- A few specimens tested positive for Influenza A (H1N1) pdm09 subtype, Influenza B (Yamagata lineage), and Influenza B (Victoria lineage) – all of which are in the quadrivalent flu vaccine
- One case of a novel Influenza A (H1N2) virus was identified – a totally new swine flu mutation. BUT no need to panic, it doesn’t look like we are heading back to the swine flu “epidemic” days. The person who was infected has fully recovered without any complications, reported close contact with swine the week prior to getting sick, and no human-to-human transmission has been identified.
So, even though there is very little flu across the country, it does appear that this year’s flu vaccine is likely a good match to what will be the circulating influenza strains this winter.
So, should you or your child get the flu vaccine?
This is a tough question to answer, and a decision that only you can decide for yourself or your child. I typically recommend that patients with lung/heart disease or other serious chronic illness receive the vaccination. Apart from that, the decision really needs to be made on an individual basis. The flu vaccine is contraindicated for patients with severe egg allergy or life-threatening reactions after previous flu vaccines. Precautions should be taken in those who have experienced Guillain-Barre syndrome after previous influenza vaccination, and I would also say in patients who have a strong family history of other autoimmune or neurodegenerative illnesses.
The decision to get the vaccine depends on what risks you, as patients and parents, are willing to take. While influenza infection tends to produce mild illness in most, it certainly can cause more serious and even life-threatening complications, especially for those populations considered at risk. I have cared for children hospitalized in the Pediatric Intensive Care Unit from influenza complications. On the other hand, no vaccine is 100% risk-free. I have also cared for patients who have developed serious complications after the flu vaccine, including multiple sclerosis and Guillain-Barre.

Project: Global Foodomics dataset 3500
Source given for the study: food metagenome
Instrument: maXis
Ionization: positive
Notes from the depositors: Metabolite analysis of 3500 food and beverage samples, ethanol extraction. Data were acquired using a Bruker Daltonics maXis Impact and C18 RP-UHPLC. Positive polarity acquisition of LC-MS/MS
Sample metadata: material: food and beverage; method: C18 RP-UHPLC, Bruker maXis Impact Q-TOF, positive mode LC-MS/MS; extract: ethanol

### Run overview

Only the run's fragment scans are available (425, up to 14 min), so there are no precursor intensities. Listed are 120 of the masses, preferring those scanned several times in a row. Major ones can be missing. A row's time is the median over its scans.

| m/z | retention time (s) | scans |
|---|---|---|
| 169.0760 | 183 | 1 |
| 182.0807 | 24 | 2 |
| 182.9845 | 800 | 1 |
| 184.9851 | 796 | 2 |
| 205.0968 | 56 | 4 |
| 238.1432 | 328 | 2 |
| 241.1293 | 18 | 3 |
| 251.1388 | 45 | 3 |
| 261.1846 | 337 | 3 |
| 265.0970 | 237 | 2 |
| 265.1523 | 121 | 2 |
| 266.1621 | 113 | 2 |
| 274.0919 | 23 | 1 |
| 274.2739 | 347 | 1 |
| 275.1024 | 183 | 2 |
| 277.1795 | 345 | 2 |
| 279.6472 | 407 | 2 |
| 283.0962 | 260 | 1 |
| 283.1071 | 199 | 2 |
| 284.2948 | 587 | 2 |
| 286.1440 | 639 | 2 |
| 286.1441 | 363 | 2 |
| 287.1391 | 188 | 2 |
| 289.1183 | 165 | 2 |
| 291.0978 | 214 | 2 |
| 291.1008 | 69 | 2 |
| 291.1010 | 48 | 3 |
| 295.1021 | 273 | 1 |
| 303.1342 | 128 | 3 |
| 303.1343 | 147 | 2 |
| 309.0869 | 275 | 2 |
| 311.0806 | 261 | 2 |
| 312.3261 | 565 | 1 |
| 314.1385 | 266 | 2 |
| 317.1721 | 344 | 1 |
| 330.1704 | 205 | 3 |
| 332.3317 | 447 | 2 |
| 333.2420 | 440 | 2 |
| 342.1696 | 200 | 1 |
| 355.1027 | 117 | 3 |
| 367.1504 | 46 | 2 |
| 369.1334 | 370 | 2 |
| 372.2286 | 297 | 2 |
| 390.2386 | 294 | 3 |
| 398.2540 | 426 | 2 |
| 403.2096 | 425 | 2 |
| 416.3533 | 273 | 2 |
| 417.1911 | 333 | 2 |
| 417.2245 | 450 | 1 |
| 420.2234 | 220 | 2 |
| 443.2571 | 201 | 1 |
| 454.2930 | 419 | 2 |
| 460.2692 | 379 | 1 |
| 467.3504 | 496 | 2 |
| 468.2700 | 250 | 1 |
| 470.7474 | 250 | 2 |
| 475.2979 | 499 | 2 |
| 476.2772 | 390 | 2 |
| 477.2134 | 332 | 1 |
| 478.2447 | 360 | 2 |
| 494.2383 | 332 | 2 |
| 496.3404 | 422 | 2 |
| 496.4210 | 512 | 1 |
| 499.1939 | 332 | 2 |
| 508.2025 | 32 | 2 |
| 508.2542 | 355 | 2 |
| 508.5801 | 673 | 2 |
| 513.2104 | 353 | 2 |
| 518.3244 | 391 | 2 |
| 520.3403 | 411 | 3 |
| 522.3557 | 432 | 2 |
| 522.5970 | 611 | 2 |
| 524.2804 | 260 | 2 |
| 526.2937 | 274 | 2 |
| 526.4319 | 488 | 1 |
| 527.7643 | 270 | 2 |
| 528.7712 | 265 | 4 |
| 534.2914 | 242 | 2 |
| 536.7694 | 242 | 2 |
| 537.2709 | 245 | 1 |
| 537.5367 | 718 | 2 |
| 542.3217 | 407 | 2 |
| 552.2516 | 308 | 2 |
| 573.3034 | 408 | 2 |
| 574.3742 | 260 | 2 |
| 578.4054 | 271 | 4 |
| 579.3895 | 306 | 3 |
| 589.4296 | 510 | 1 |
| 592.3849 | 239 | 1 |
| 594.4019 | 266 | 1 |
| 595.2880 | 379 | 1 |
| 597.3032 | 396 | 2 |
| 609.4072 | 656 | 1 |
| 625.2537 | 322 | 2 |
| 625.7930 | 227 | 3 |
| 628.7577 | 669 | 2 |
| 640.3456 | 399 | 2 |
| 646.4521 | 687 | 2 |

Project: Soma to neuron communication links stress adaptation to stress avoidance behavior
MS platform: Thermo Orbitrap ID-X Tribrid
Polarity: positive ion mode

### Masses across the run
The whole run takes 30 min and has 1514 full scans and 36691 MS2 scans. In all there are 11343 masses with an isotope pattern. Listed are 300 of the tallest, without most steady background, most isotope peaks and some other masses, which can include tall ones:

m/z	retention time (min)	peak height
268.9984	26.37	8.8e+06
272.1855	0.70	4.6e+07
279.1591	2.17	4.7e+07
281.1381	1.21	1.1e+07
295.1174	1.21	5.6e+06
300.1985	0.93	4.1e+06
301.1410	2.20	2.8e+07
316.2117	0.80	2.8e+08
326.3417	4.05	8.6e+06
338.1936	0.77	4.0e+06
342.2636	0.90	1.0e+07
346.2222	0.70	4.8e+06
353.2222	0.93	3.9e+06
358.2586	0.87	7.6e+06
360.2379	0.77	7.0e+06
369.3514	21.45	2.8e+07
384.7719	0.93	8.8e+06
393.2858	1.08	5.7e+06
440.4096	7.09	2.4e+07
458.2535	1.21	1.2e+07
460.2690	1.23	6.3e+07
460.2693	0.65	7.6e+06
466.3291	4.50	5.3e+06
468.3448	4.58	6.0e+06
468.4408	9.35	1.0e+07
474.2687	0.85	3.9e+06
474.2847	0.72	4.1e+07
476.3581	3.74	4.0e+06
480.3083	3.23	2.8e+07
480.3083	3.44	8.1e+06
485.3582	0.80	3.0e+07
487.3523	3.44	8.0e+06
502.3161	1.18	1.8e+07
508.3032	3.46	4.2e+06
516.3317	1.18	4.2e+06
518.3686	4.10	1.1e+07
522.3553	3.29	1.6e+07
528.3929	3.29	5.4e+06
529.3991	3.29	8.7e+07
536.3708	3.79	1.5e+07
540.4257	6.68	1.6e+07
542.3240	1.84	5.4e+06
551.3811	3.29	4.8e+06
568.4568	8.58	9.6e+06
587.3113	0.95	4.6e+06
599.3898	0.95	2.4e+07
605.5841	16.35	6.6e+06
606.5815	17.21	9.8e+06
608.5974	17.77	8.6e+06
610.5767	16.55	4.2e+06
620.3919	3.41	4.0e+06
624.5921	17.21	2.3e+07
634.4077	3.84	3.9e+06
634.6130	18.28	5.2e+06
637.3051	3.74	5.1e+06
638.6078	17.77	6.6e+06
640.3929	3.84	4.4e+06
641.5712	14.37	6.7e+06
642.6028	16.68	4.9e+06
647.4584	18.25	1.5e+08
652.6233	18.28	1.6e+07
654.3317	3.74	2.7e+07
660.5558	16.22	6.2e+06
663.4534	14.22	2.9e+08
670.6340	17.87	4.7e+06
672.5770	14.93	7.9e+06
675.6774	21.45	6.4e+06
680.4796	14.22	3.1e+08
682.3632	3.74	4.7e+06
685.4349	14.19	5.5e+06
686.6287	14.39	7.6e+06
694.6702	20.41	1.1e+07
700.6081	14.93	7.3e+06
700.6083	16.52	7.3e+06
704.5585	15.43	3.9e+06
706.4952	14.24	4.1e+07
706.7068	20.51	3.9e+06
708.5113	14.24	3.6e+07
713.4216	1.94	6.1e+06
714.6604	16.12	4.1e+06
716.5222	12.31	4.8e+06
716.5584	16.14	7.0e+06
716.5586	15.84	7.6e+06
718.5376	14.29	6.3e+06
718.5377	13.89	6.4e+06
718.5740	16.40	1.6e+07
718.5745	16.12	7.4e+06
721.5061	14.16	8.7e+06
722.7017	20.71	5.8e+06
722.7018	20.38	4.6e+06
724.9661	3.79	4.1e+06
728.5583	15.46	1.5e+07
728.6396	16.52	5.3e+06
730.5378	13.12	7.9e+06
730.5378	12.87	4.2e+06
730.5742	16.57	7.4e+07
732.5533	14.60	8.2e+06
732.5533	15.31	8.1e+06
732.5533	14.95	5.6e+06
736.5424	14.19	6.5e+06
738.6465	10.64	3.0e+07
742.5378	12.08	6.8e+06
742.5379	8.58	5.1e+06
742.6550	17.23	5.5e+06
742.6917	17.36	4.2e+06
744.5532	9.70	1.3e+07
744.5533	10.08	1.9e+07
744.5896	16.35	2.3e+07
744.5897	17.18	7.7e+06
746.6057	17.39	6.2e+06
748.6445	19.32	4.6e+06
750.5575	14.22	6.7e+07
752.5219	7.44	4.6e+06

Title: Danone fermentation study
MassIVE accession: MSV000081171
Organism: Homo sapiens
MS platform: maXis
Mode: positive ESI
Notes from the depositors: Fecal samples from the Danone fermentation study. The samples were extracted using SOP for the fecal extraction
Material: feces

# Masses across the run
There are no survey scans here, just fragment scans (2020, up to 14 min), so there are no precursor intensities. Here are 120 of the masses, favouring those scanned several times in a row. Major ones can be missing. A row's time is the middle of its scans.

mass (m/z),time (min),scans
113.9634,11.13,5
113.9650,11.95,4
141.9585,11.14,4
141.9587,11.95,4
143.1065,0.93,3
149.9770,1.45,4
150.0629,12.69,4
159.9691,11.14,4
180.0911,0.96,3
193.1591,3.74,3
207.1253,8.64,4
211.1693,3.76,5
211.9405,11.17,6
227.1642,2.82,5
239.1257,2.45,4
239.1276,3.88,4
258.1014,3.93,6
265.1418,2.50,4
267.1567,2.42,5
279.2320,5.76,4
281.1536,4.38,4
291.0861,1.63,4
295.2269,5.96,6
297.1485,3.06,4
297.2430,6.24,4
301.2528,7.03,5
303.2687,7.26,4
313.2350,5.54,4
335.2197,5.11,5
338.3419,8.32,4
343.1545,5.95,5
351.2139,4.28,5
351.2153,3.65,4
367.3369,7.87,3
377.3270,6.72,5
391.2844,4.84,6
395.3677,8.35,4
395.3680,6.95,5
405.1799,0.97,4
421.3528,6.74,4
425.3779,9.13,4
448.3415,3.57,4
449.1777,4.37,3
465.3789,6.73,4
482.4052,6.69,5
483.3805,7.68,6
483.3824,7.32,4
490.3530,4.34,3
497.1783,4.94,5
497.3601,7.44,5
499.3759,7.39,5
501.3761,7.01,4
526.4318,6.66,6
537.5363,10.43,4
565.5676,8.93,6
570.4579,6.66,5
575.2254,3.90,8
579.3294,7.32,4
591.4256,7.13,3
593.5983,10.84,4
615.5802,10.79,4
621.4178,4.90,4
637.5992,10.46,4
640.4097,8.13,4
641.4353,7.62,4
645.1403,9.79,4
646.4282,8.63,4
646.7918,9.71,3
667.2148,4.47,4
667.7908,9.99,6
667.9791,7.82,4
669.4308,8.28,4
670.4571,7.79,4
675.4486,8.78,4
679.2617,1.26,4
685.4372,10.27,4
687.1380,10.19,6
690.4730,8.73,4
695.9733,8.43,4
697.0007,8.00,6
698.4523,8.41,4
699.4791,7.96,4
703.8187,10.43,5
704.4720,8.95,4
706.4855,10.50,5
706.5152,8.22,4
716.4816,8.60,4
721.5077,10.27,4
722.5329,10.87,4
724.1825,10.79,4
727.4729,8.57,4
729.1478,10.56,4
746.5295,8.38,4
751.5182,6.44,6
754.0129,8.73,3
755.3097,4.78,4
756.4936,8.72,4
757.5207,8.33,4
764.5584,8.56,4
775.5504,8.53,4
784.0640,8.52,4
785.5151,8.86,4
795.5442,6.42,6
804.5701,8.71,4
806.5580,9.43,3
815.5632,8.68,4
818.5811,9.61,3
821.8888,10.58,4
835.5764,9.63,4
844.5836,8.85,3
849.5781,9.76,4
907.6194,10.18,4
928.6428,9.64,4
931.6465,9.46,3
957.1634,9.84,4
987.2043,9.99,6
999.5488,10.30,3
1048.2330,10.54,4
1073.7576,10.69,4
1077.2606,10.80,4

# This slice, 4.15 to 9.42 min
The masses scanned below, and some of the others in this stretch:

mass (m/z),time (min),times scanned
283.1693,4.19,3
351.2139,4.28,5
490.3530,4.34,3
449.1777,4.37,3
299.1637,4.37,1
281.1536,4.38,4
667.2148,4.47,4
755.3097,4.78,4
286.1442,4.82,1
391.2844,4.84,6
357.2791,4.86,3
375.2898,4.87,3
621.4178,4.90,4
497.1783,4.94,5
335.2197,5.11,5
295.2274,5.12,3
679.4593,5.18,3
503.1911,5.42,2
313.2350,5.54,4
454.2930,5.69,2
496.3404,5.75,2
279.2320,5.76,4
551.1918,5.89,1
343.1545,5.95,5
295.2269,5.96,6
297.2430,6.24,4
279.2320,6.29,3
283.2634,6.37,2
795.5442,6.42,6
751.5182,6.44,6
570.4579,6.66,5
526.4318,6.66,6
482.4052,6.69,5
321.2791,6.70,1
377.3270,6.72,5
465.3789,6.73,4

Children who are most at risk for serious adverse vaccine reactions are those who have underlying “mitochondrial dysfunction”. These kids often have a personal history of delayed developmental milestones or family history of autoimmune illness, neuropsychiatric disorders like autism or ADHD, cancers, or other chronic illness. For these kids, vaccination is not necessarily out of the question. But serious adverse reactions can be mitigated by supporting mitochondria, methylation, and detoxification with supplements like coQ10, methyl-B12, glutathione, and homeopathic Thuja. I also don’t recommend shots when kids have any hint of a cold or illness coming on – if we’re asking our child’s immune system to mount an appropriate and effective response to the flu vaccine, or any other vaccine for that matter, why have their immune systems occupied with anything else?
So here’s what we know:
- For most people, the flu will be relatively mild and without complications.
- The 2016-2017 flu vaccine does appear to be a good match for circulating influenza strains.
- The flu vaccine may be helpful in reducing the risk of actually getting the flu.
- Certain populations are more at risk for serious complications from the flu.
- Certain populations are more at risk for serious complications from the flu vaccine.
- Whether you decide to get the flu vaccine for your child is YOUR CHOICE – and the risks of your child getting complications from the flu must be weighed against the risk of your child getting complications from the flu vaccine. Only YOU can decide what risks you are willing to take.
- If you decide to give your child the flu vaccine, please make sure that they are in their best health.
- If you’re child has any risk factors for serious adverse reactions to the flu vaccine, then consider supplementing with coQ10, methyl-B12, glutathione, and homeopathic Thuja.
There is NO right or wrong decision. By informing yourself, you are doing the best thing for your child and for your whole family.
I do hope that this has helped you in making this difficult decision for your child.
Please share this with any parent you know who is struggling with this decision.